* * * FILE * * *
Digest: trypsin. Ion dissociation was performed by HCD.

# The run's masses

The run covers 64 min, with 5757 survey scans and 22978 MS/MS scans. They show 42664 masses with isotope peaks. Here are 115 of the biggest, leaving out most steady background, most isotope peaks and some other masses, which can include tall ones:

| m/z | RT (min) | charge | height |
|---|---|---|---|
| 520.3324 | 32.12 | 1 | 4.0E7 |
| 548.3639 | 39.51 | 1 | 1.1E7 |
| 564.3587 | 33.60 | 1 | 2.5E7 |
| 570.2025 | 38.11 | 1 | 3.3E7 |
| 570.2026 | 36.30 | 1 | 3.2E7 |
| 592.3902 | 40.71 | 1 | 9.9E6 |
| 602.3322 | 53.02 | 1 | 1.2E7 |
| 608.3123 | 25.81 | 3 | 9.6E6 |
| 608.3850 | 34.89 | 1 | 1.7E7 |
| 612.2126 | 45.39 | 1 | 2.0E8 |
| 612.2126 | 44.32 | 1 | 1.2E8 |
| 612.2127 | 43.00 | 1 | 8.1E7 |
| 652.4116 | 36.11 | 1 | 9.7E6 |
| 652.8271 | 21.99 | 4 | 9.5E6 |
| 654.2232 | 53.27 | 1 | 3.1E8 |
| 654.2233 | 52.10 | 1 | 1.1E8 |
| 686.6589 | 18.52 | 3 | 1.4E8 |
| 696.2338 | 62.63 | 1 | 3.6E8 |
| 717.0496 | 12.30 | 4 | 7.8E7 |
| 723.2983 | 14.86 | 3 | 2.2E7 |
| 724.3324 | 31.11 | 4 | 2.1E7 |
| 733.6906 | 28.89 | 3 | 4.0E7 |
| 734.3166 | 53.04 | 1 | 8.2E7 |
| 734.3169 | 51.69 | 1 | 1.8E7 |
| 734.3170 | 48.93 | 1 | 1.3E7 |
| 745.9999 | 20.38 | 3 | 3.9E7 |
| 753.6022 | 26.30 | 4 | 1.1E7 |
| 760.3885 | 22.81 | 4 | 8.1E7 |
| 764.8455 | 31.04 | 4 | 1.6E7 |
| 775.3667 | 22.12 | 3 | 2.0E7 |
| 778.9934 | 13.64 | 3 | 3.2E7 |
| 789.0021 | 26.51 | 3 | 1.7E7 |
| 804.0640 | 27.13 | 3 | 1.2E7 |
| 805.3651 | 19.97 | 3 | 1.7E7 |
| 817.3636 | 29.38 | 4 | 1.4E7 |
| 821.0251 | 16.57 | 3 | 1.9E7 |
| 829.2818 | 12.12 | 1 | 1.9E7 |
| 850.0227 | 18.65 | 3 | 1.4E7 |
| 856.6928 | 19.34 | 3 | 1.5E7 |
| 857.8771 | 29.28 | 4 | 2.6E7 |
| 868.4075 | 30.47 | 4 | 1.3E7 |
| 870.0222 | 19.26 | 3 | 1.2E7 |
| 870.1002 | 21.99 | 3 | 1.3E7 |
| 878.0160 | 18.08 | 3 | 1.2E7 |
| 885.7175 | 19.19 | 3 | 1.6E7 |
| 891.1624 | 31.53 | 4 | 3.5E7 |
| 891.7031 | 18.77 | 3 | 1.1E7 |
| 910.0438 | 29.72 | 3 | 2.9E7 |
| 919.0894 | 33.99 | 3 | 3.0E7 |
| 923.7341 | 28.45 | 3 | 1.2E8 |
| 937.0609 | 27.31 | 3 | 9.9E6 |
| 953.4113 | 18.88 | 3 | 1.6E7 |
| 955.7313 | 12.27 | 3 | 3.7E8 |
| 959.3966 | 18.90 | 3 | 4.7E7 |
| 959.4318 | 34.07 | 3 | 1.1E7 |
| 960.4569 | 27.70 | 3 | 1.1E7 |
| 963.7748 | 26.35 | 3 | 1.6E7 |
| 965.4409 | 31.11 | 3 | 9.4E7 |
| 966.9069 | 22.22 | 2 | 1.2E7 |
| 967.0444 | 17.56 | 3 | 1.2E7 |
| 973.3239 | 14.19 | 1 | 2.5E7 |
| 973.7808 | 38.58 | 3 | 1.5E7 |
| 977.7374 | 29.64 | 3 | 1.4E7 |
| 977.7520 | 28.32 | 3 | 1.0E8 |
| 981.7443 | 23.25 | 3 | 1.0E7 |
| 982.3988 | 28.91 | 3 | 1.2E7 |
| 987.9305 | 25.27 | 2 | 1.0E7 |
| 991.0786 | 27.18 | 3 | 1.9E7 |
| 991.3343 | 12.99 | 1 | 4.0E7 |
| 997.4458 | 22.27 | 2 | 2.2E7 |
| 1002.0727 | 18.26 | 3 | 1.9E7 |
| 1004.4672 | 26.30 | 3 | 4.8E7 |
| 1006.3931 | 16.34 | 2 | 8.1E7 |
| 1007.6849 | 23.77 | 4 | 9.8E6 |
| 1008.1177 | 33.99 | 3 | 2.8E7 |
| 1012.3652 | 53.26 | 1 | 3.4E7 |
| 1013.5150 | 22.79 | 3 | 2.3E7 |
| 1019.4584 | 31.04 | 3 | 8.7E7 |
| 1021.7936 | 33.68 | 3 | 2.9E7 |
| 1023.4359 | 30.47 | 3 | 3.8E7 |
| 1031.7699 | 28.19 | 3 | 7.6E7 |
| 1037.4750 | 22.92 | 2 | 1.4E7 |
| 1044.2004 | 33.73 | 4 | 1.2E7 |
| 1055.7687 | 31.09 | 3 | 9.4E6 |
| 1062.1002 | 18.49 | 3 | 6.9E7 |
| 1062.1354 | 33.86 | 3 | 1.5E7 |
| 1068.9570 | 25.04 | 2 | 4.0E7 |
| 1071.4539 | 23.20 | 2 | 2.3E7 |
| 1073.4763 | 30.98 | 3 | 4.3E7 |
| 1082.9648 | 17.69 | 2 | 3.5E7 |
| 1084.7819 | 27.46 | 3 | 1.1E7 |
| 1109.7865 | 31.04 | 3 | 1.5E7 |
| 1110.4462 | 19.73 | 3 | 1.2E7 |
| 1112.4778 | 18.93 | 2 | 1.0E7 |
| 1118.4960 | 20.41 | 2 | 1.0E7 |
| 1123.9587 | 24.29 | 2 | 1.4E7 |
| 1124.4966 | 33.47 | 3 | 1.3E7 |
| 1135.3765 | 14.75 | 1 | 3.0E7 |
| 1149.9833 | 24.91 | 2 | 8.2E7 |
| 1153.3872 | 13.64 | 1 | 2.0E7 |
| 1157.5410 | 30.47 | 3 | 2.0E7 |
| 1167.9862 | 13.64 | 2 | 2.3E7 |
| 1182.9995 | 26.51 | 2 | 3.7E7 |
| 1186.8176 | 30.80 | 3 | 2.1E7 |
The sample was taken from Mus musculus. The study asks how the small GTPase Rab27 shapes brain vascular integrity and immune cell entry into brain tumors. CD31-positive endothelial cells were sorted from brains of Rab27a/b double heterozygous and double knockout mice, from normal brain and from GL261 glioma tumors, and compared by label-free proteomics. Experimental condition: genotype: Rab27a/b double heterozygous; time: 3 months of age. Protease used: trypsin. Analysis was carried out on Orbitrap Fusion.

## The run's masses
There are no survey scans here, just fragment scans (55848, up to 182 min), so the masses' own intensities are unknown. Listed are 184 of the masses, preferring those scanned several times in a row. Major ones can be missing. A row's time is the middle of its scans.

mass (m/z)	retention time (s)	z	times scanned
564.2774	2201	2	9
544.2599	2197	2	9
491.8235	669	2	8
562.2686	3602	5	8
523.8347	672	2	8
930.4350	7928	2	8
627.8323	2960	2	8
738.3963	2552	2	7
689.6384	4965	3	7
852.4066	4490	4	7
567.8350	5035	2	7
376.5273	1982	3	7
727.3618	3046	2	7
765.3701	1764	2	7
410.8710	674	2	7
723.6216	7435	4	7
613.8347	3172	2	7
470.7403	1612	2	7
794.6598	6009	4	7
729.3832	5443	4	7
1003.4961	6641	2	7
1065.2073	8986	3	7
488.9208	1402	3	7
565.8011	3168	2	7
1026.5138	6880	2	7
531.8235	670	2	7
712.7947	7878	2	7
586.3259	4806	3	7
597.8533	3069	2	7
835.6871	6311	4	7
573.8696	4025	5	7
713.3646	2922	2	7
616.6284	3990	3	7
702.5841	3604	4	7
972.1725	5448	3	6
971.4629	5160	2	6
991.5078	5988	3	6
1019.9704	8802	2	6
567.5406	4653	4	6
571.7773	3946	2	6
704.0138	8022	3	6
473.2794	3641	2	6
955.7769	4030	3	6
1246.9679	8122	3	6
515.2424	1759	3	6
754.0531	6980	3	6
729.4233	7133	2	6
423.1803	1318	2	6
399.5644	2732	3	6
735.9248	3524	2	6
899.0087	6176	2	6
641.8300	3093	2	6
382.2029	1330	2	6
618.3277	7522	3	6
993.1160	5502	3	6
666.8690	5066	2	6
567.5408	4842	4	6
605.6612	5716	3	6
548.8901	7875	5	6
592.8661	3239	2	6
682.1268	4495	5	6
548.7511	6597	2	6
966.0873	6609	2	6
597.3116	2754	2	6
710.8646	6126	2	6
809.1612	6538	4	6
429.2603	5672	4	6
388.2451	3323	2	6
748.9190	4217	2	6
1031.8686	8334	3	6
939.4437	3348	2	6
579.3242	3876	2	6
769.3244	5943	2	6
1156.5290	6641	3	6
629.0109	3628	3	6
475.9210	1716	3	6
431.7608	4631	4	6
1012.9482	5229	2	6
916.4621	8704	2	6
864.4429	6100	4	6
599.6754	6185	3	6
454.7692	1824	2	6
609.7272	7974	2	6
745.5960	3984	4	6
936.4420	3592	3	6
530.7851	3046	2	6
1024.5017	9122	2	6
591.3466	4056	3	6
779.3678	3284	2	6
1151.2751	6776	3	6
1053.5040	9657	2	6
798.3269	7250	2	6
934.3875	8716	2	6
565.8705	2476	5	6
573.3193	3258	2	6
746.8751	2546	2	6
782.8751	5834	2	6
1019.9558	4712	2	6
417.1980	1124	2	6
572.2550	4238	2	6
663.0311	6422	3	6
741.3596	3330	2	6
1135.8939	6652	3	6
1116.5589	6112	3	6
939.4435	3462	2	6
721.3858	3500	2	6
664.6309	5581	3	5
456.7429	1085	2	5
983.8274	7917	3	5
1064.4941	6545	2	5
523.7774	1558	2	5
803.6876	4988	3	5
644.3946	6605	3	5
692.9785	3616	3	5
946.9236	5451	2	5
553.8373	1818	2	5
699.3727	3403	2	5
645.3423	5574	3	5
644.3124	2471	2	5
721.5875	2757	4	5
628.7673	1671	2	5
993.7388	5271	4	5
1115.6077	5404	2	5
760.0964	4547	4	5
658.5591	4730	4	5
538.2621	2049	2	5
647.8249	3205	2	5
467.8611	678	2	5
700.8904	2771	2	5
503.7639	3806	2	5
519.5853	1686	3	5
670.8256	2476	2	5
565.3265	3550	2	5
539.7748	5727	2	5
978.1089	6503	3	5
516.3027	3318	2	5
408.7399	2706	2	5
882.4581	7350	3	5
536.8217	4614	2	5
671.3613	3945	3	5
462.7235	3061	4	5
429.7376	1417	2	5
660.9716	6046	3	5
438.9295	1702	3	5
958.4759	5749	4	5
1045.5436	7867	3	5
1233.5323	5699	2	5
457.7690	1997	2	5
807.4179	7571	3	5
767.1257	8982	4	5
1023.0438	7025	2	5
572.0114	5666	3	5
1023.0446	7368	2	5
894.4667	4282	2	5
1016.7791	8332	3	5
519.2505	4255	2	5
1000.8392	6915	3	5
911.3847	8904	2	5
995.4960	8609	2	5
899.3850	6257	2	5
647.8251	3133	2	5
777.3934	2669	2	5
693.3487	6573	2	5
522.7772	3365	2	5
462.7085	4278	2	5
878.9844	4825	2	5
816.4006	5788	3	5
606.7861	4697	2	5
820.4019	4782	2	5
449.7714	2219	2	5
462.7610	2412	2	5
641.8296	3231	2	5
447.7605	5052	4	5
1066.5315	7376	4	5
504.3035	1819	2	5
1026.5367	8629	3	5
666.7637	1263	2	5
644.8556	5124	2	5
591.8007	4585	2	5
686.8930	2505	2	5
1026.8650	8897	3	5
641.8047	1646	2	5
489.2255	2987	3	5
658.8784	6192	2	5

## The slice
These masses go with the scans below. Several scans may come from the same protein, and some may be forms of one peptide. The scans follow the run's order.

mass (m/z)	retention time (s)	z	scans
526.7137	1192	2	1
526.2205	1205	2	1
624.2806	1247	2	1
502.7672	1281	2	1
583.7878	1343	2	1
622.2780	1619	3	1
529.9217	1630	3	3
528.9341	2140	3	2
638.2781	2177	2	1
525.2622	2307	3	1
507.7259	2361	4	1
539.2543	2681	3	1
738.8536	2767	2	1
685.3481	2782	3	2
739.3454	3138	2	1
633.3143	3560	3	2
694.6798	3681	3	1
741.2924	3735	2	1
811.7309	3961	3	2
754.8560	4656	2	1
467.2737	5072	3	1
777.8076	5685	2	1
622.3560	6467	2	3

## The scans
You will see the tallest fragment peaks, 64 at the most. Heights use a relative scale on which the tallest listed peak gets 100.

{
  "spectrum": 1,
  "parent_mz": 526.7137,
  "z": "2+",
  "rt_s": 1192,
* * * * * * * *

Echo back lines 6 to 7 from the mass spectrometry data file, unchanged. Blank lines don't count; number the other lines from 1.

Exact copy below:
| 520.3324 | 32.12 | 1 | 4.0E7 |
| 548.3639 | 39.51 | 1 | 1.1E7 |